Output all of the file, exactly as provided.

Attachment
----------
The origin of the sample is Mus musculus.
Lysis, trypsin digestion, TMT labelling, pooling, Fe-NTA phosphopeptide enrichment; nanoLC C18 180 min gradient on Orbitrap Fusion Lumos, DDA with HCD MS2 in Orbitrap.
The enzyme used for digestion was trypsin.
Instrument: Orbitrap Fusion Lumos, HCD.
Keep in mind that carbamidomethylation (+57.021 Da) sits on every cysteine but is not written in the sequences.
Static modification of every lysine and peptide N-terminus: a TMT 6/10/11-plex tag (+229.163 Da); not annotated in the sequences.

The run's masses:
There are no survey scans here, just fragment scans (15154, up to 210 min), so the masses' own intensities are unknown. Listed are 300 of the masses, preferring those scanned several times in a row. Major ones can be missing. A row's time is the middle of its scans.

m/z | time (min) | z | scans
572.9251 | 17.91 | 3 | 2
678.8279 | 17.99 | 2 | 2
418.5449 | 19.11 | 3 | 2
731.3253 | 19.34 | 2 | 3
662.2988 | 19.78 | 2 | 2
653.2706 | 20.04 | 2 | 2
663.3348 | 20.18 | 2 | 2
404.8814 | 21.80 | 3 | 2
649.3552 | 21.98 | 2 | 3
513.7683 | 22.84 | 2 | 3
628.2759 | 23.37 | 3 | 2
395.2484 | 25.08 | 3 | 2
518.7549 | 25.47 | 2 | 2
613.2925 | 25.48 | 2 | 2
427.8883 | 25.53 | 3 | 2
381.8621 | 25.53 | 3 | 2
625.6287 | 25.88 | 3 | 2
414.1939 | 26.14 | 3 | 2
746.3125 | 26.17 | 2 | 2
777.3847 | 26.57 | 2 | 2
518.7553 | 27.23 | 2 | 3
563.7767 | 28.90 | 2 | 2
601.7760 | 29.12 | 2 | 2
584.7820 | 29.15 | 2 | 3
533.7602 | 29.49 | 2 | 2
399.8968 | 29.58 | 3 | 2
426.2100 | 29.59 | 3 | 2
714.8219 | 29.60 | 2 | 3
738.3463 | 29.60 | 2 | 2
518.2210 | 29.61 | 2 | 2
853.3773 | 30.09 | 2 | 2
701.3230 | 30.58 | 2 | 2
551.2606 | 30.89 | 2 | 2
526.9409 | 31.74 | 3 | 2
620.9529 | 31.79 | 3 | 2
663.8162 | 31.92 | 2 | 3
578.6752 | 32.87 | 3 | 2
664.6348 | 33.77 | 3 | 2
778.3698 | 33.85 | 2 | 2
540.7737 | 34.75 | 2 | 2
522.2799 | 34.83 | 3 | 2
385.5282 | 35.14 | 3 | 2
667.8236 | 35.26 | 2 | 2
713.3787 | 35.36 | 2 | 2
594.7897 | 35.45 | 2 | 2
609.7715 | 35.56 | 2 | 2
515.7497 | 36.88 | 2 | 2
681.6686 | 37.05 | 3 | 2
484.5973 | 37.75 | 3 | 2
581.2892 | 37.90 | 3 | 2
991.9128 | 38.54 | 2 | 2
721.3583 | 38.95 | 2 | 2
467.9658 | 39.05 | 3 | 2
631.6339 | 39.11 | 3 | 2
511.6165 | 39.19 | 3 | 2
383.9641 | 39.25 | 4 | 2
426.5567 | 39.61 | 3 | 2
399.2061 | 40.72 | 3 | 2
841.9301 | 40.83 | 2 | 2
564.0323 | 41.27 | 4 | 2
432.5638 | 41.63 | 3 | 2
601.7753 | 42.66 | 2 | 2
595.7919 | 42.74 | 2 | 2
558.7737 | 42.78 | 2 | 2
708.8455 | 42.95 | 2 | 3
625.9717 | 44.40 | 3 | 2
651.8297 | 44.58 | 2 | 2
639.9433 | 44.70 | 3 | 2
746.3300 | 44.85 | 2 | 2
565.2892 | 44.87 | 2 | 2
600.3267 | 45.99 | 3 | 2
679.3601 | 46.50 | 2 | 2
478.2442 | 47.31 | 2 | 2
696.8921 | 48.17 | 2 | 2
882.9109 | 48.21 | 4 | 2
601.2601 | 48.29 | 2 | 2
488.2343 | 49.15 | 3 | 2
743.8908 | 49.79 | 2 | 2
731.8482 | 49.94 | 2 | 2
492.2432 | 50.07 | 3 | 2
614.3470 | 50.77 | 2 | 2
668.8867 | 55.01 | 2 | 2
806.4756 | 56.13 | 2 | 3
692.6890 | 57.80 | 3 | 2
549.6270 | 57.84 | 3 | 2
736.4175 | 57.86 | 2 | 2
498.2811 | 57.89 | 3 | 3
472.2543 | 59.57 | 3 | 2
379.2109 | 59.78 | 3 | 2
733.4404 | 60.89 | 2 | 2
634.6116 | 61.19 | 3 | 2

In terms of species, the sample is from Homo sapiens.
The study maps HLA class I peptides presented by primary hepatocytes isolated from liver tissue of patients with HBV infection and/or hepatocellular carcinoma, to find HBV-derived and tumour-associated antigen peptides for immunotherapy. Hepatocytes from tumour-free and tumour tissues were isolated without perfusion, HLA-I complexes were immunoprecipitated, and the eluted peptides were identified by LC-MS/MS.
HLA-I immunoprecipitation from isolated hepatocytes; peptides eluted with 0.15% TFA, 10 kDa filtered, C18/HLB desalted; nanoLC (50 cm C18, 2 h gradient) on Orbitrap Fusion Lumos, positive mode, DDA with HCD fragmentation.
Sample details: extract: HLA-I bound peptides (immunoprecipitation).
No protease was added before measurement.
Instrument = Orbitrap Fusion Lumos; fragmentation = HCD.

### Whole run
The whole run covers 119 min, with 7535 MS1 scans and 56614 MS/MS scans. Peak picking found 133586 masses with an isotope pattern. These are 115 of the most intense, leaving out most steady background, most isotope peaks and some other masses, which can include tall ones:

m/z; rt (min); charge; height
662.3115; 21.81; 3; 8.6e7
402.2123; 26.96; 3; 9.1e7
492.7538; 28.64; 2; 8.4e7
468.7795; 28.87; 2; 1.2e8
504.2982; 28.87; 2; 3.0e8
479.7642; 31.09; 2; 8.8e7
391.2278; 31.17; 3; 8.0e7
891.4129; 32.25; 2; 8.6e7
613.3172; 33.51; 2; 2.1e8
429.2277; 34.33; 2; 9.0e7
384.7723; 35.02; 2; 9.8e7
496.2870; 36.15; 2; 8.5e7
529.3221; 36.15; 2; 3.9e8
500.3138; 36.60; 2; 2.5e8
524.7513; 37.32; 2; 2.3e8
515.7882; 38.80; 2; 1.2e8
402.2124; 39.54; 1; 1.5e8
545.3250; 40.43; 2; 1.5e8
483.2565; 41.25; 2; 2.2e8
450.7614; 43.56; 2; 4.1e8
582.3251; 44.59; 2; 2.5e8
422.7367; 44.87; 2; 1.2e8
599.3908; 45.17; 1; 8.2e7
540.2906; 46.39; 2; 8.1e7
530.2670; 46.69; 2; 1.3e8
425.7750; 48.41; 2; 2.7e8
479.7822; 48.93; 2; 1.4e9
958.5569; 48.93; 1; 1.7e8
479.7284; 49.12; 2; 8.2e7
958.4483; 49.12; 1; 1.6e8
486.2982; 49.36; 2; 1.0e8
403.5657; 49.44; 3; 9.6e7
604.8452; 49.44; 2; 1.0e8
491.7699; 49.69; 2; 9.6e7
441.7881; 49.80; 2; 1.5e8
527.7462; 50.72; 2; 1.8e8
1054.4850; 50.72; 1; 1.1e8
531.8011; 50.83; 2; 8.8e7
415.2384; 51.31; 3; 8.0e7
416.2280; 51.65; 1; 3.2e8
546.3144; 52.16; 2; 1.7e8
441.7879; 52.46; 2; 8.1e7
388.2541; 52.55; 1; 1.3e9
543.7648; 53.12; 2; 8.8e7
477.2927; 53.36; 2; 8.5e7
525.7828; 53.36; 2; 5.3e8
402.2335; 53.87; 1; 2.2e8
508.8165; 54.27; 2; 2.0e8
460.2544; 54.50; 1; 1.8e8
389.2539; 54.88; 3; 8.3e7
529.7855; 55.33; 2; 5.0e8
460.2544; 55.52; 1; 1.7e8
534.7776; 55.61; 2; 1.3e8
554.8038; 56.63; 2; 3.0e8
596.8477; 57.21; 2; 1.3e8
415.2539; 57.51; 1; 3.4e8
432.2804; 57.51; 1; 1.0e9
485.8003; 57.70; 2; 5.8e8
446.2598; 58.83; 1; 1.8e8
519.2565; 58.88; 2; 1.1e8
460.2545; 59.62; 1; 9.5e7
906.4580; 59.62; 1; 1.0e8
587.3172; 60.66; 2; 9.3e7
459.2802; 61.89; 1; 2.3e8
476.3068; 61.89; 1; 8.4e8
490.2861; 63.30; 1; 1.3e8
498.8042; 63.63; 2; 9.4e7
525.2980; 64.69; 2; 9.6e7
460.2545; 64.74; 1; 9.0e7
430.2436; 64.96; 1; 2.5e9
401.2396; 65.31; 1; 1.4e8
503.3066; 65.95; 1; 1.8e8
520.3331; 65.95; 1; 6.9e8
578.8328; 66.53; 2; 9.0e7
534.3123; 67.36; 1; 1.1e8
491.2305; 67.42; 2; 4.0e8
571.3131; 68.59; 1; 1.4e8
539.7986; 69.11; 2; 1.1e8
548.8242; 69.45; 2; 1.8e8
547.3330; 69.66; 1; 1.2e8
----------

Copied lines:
The origin of the sample is Mus musculus.
Lysis, trypsin digestion, TMT labelling, pooling, Fe-NTA phosphopeptide enrichment; nanoLC C18 180 min gradient on Orbitrap Fusion Lumos, DDA with HCD MS2 in Orbitrap.
The enzyme used for digestion was trypsin.
Instrument: Orbitrap Fusion Lumos, HCD.
Keep in mind that carbamidomethylation (+57.021 Da) sits on every cysteine but is not written in the sequences.
Static modification of every lysine and peptide N-terminus: a TMT 6/10/11-plex tag (+229.163 Da); not annotated in the sequences.

The run's masses:
There are no survey scans here, just fragment scans (15154, up to 210 min), so the masses' own intensities are unknown. Listed are 300 of the masses, preferring those scanned several times in a row. Major ones can be missing. A row's time is the middle of its scans.

m/z | time (min) | z | scans
572.9251 | 17.91 | 3 | 2
678.8279 | 17.99 | 2 | 2
418.5449 | 19.11 | 3 | 2
731.3253 | 19.34 | 2 | 3
662.2988 | 19.78 | 2 | 2
653.2706 | 20.04 | 2 | 2
663.3348 | 20.18 | 2 | 2
404.8814 | 21.80 | 3 | 2
649.3552 | 21.98 | 2 | 3
513.7683 | 22.84 | 2 | 3
628.2759 | 23.37 | 3 | 2
395.2484 | 25.08 | 3 | 2
518.7549 | 25.47 | 2 | 2
613.2925 | 25.48 | 2 | 2
427.8883 | 25.53 | 3 | 2
381.8621 | 25.53 | 3 | 2
625.6287 | 25.88 | 3 | 2
414.1939 | 26.14 | 3 | 2
746.3125 | 26.17 | 2 | 2
777.3847 | 26.57 | 2 | 2
518.7553 | 27.23 | 2 | 3
563.7767 | 28.90 | 2 | 2
601.7760 | 29.12 | 2 | 2
584.7820 | 29.15 | 2 | 3
533.7602 | 29.49 | 2 | 2
399.8968 | 29.58 | 3 | 2
426.2100 | 29.59 | 3 | 2
714.8219 | 29.60 | 2 | 3
738.3463 | 29.60 | 2 | 2
518.2210 | 29.61 | 2 | 2
853.3773 | 30.09 | 2 | 2
701.3230 | 30.58 | 2 | 2
551.2606 | 30.89 | 2 | 2
526.9409 | 31.74 | 3 | 2
620.9529 | 31.79 | 3 | 2
663.8162 | 31.92 | 2 | 3
578.6752 | 32.87 | 3 | 2
664.6348 | 33.77 | 3 | 2
778.3698 | 33.85 | 2 | 2
540.7737 | 34.75 | 2 | 2
522.2799 | 34.83 | 3 | 2
385.5282 | 35.14 | 3 | 2
667.8236 | 35.26 | 2 | 2
713.3787 | 35.36 | 2 | 2
594.7897 | 35.45 | 2 | 2
609.7715 | 35.56 | 2 | 2
515.7497 | 36.88 | 2 | 2
681.6686 | 37.05 | 3 | 2
484.5973 | 37.75 | 3 | 2
581.2892 | 37.90 | 3 | 2
991.9128 | 38.54 | 2 | 2
721.3583 | 38.95 | 2 | 2
467.9658 | 39.05 | 3 | 2
631.6339 | 39.11 | 3 | 2
511.6165 | 39.19 | 3 | 2
383.9641 | 39.25 | 4 | 2
426.5567 | 39.61 | 3 | 2
399.2061 | 40.72 | 3 | 2
841.9301 | 40.83 | 2 | 2
564.0323 | 41.27 | 4 | 2
432.5638 | 41.63 | 3 | 2
601.7753 | 42.66 | 2 | 2
595.7919 | 42.74 | 2 | 2
558.7737 | 42.78 | 2 | 2
708.8455 | 42.95 | 2 | 3
625.9717 | 44.40 | 3 | 2
651.8297 | 44.58 | 2 | 2
639.9433 | 44.70 | 3 | 2
746.3300 | 44.85 | 2 | 2
565.2892 | 44.87 | 2 | 2
600.3267 | 45.99 | 3 | 2
679.3601 | 46.50 | 2 | 2
478.2442 | 47.31 | 2 | 2
696.8921 | 48.17 | 2 | 2
882.9109 | 48.21 | 4 | 2
601.2601 | 48.29 | 2 | 2
488.2343 | 49.15 | 3 | 2
743.8908 | 49.79 | 2 | 2
731.8482 | 49.94 | 2 | 2
492.2432 | 50.07 | 3 | 2
614.3470 | 50.77 | 2 | 2
668.8867 | 55.01 | 2 | 2
806.4756 | 56.13 | 2 | 3
692.6890 | 57.80 | 3 | 2
549.6270 | 57.84 | 3 | 2
736.4175 | 57.86 | 2 | 2
498.2811 | 57.89 | 3 | 3
472.2543 | 59.57 | 3 | 2
379.2109 | 59.78 | 3 | 2
733.4404 | 60.89 | 2 | 2
634.6116 | 61.19 | 3 | 2

In terms of species, the sample is from Homo sapiens.
The study maps HLA class I peptides presented by primary hepatocytes isolated from liver tissue of patients with HBV infection and/or hepatocellular carcinoma, to find HBV-derived and tumour-associated antigen peptides for immunotherapy. Hepatocytes from tumour-free and tumour tissues were isolated without perfusion, HLA-I complexes were immunoprecipitated, and the eluted peptides were identified by LC-MS/MS.
HLA-I immunoprecipitation from isolated hepatocytes; peptides eluted with 0.15% TFA, 10 kDa filtered, C18/HLB desalted; nanoLC (50 cm C18, 2 h gradient) on Orbitrap Fusion Lumos, positive mode, DDA with HCD fragmentation.
Sample details: extract: HLA-I bound peptides (immunoprecipitation).
No protease was added before measurement.
Instrument = Orbitrap Fusion Lumos; fragmentation = HCD.

### Whole run
The whole run covers 119 min, with 7535 MS1 scans and 56614 MS/MS scans. Peak picking found 133586 masses with an isotope pattern. These are 115 of the most intense, leaving out most steady background, most isotope peaks and some other masses, which can include tall ones:

m/z; rt (min); charge; height
662.3115; 21.81; 3; 8.6e7
402.2123; 26.96; 3; 9.1e7
492.7538; 28.64; 2; 8.4e7
468.7795; 28.87; 2; 1.2e8
504.2982; 28.87; 2; 3.0e8
479.7642; 31.09; 2; 8.8e7
391.2278; 31.17; 3; 8.0e7
891.4129; 32.25; 2; 8.6e7
613.3172; 33.51; 2; 2.1e8
429.2277; 34.33; 2; 9.0e7
384.7723; 35.02; 2; 9.8e7
496.2870; 36.15; 2; 8.5e7
529.3221; 36.15; 2; 3.9e8
500.3138; 36.60; 2; 2.5e8
524.7513; 37.32; 2; 2.3e8
515.7882; 38.80; 2; 1.2e8
402.2124; 39.54; 1; 1.5e8
545.3250; 40.43; 2; 1.5e8
483.2565; 41.25; 2; 2.2e8
450.7614; 43.56; 2; 4.1e8
582.3251; 44.59; 2; 2.5e8
422.7367; 44.87; 2; 1.2e8
599.3908; 45.17; 1; 8.2e7
540.2906; 46.39; 2; 8.1e7
530.2670; 46.69; 2; 1.3e8
425.7750; 48.41; 2; 2.7e8
479.7822; 48.93; 2; 1.4e9
958.5569; 48.93; 1; 1.7e8
479.7284; 49.12; 2; 8.2e7
958.4483; 49.12; 1; 1.6e8
486.2982; 49.36; 2; 1.0e8
403.5657; 49.44; 3; 9.6e7
604.8452; 49.44; 2; 1.0e8
491.7699; 49.69; 2; 9.6e7
441.7881; 49.80; 2; 1.5e8
527.7462; 50.72; 2; 1.8e8
1054.4850; 50.72; 1; 1.1e8
531.8011; 50.83; 2; 8.8e7
415.2384; 51.31; 3; 8.0e7
416.2280; 51.65; 1; 3.2e8
546.3144; 52.16; 2; 1.7e8
441.7879; 52.46; 2; 8.1e7
388.2541; 52.55; 1; 1.3e9
543.7648; 53.12; 2; 8.8e7
477.2927; 53.36; 2; 8.5e7
525.7828; 53.36; 2; 5.3e8
402.2335; 53.87; 1; 2.2e8
508.8165; 54.27; 2; 2.0e8
460.2544; 54.50; 1; 1.8e8
389.2539; 54.88; 3; 8.3e7
529.7855; 55.33; 2; 5.0e8
460.2544; 55.52; 1; 1.7e8
534.7776; 55.61; 2; 1.3e8
554.8038; 56.63; 2; 3.0e8
596.8477; 57.21; 2; 1.3e8
415.2539; 57.51; 1; 3.4e8
432.2804; 57.51; 1; 1.0e9
485.8003; 57.70; 2; 5.8e8
446.2598; 58.83; 1; 1.8e8
519.2565; 58.88; 2; 1.1e8
460.2545; 59.62; 1; 9.5e7
906.4580; 59.62; 1; 1.0e8
587.3172; 60.66; 2; 9.3e7
459.2802; 61.89; 1; 2.3e8
476.3068; 61.89; 1; 8.4e8
490.2861; 63.30; 1; 1.3e8
498.8042; 63.63; 2; 9.4e7
525.2980; 64.69; 2; 9.6e7
460.2545; 64.74; 1; 9.0e7
430.2436; 64.96; 1; 2.5e9
401.2396; 65.31; 1; 1.4e8
503.3066; 65.95; 1; 1.8e8
520.3331; 65.95; 1; 6.9e8
578.8328; 66.53; 2; 9.0e7
534.3123; 67.36; 1; 1.1e8
491.2305; 67.42; 2; 4.0e8
571.3131; 68.59; 1; 1.4e8
539.7986; 69.11; 2; 1.1e8
548.8242; 69.45; 2; 1.8e8
547.3330; 69.66; 1; 1.2e8